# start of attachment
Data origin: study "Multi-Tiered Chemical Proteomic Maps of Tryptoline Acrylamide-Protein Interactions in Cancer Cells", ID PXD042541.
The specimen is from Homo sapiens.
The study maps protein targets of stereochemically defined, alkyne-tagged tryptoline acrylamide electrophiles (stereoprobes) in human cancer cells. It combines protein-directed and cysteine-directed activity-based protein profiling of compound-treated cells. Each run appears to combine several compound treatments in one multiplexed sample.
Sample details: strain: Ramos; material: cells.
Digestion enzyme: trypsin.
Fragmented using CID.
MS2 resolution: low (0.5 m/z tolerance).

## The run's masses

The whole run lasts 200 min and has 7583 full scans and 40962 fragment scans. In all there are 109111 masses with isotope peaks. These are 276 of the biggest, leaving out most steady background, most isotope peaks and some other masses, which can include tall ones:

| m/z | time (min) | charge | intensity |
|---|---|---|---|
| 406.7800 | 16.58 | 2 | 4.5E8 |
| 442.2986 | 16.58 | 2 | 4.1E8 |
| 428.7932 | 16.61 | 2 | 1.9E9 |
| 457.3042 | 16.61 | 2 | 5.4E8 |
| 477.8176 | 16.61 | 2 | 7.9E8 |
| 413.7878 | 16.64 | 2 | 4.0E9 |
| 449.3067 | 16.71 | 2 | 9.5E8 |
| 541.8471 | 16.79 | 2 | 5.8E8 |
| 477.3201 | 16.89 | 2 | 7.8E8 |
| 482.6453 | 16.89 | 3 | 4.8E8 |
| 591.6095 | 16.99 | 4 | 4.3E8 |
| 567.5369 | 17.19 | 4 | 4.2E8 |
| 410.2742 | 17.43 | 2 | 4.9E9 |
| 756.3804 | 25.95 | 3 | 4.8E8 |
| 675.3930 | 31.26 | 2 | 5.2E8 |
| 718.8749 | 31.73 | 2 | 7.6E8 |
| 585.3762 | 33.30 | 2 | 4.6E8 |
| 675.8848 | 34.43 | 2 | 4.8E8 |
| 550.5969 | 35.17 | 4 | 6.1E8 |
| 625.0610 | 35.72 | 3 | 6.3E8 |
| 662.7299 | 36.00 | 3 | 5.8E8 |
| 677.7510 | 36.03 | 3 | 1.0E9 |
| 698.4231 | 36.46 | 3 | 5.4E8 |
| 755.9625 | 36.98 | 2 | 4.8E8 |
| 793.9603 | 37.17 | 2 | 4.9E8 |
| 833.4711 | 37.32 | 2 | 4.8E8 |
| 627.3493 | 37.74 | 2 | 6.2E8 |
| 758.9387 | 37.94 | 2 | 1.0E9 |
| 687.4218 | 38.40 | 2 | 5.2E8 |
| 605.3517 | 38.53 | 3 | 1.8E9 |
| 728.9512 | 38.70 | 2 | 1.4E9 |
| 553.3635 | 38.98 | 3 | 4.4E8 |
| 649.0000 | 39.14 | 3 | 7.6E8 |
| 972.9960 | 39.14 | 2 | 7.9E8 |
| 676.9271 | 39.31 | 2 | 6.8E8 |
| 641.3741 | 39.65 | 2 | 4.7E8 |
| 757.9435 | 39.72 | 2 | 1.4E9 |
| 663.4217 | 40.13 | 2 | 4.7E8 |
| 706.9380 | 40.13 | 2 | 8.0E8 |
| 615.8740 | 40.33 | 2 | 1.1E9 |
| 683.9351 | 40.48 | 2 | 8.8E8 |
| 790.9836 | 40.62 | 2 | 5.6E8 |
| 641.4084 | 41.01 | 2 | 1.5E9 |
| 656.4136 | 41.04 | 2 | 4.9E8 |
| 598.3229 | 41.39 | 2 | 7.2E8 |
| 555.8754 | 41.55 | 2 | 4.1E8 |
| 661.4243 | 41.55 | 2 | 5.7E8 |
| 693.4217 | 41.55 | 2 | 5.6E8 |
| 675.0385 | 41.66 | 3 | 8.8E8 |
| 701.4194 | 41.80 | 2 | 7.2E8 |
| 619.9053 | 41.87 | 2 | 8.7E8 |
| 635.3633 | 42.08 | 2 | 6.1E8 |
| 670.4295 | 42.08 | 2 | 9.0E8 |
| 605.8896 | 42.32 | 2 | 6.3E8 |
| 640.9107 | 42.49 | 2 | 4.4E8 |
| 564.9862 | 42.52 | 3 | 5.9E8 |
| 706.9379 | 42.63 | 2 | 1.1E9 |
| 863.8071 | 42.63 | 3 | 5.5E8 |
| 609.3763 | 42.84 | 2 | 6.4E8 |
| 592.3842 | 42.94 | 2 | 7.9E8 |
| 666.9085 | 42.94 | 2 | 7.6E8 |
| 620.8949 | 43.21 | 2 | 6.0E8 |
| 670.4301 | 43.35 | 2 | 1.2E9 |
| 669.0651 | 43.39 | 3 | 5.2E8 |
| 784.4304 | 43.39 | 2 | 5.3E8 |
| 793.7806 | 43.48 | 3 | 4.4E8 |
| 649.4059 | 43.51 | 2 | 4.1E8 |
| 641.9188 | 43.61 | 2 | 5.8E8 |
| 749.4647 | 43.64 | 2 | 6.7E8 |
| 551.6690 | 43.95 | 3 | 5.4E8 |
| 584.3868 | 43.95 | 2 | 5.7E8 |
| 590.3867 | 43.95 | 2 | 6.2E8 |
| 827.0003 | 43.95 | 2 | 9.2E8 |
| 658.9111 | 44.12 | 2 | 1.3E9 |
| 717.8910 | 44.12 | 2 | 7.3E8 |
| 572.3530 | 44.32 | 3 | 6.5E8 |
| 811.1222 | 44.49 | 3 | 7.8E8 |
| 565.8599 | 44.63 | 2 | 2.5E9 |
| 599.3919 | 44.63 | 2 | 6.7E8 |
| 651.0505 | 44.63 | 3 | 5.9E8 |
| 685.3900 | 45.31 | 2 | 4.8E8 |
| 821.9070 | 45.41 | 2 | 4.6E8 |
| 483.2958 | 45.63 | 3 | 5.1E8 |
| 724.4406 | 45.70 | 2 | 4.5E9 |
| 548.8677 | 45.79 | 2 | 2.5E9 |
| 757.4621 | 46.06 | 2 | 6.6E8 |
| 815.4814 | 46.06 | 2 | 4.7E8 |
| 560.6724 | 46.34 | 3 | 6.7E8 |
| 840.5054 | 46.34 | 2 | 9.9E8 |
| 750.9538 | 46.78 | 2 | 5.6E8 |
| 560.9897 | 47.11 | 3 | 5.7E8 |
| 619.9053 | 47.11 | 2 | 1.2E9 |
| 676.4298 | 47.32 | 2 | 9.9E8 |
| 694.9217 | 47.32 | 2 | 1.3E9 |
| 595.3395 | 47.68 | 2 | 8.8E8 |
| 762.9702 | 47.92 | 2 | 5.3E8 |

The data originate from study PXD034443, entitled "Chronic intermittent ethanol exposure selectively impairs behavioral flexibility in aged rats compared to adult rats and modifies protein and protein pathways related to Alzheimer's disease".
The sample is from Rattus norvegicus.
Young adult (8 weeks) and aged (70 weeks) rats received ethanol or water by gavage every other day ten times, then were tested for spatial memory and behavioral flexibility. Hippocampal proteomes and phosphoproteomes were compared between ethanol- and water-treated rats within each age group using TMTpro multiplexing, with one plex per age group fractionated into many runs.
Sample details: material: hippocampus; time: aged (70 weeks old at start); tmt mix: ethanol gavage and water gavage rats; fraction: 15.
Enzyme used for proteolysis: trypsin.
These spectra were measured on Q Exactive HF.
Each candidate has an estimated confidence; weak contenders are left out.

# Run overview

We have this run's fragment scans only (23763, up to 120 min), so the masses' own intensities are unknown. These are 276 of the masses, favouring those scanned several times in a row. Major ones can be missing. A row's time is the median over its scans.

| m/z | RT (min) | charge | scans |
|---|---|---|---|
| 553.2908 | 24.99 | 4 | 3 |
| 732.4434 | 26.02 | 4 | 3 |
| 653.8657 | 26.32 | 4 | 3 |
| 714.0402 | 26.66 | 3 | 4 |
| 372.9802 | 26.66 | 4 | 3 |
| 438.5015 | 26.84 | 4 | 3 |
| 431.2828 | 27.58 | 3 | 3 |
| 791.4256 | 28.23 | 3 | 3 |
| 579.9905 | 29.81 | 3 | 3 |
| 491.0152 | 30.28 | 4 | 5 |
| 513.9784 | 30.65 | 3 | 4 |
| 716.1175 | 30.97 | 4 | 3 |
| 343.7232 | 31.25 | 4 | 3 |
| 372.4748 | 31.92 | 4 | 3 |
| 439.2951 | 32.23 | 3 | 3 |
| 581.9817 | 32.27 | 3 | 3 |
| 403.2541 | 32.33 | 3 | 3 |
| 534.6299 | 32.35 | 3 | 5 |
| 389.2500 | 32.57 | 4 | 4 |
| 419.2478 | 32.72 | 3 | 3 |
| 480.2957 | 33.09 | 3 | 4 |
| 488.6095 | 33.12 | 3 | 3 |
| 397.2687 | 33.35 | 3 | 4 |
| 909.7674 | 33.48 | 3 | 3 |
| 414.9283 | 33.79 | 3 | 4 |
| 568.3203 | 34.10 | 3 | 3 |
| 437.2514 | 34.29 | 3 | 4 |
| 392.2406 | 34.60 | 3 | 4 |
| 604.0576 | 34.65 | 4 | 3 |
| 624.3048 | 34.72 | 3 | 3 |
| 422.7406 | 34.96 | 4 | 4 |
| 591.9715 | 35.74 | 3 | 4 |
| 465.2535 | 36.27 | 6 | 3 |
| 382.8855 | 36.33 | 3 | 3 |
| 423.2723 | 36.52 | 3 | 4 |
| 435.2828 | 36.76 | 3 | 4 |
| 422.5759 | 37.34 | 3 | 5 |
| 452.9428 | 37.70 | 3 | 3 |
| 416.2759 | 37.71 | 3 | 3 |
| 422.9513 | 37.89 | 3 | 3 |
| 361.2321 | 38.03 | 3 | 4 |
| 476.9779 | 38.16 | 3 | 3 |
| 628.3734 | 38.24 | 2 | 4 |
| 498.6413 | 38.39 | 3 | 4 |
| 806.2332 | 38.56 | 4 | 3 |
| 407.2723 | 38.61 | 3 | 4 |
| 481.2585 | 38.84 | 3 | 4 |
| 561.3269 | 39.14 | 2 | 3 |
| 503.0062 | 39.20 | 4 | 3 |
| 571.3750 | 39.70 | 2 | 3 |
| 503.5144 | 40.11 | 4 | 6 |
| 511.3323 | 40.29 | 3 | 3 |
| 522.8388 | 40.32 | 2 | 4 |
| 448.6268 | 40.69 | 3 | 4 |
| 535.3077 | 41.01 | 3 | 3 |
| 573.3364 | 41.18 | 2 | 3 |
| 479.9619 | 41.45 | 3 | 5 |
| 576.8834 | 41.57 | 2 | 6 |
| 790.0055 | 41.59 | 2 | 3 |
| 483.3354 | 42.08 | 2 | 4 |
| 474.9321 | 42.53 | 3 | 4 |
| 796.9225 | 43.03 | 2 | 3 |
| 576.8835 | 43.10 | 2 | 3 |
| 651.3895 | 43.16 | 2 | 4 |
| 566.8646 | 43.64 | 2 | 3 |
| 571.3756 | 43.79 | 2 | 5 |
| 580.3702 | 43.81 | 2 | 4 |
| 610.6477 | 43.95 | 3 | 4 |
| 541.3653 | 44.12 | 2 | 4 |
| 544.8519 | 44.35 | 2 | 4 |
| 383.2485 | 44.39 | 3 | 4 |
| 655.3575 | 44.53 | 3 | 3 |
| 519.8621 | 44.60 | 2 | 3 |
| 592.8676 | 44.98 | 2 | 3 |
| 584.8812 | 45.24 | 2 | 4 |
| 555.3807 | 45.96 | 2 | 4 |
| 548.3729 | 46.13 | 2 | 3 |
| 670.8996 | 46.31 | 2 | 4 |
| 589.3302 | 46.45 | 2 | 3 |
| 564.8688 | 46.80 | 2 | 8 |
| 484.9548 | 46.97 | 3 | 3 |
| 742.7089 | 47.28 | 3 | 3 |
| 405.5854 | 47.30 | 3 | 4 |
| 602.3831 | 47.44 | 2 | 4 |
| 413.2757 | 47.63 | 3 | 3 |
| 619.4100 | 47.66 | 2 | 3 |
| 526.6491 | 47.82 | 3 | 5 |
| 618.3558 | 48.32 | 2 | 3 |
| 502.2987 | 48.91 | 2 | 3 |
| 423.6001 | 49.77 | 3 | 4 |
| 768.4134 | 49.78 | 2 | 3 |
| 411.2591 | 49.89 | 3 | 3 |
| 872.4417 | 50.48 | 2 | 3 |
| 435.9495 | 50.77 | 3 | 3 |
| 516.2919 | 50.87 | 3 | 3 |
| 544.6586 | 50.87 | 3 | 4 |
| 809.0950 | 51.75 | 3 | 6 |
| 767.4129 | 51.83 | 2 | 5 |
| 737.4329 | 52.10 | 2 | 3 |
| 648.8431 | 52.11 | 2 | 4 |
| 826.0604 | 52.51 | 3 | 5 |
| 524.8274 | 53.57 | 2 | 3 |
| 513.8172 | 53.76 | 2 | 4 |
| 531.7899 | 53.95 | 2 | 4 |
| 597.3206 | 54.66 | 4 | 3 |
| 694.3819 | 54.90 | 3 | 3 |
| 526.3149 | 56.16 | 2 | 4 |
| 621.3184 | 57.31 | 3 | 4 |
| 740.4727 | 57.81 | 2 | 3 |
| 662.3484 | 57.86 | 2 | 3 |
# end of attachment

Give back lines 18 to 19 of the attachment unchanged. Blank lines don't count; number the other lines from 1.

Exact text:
| 449.3067 | 16.71 | 2 | 9.5E8 |
| 541.8471 | 16.79 | 2 | 5.8E8 |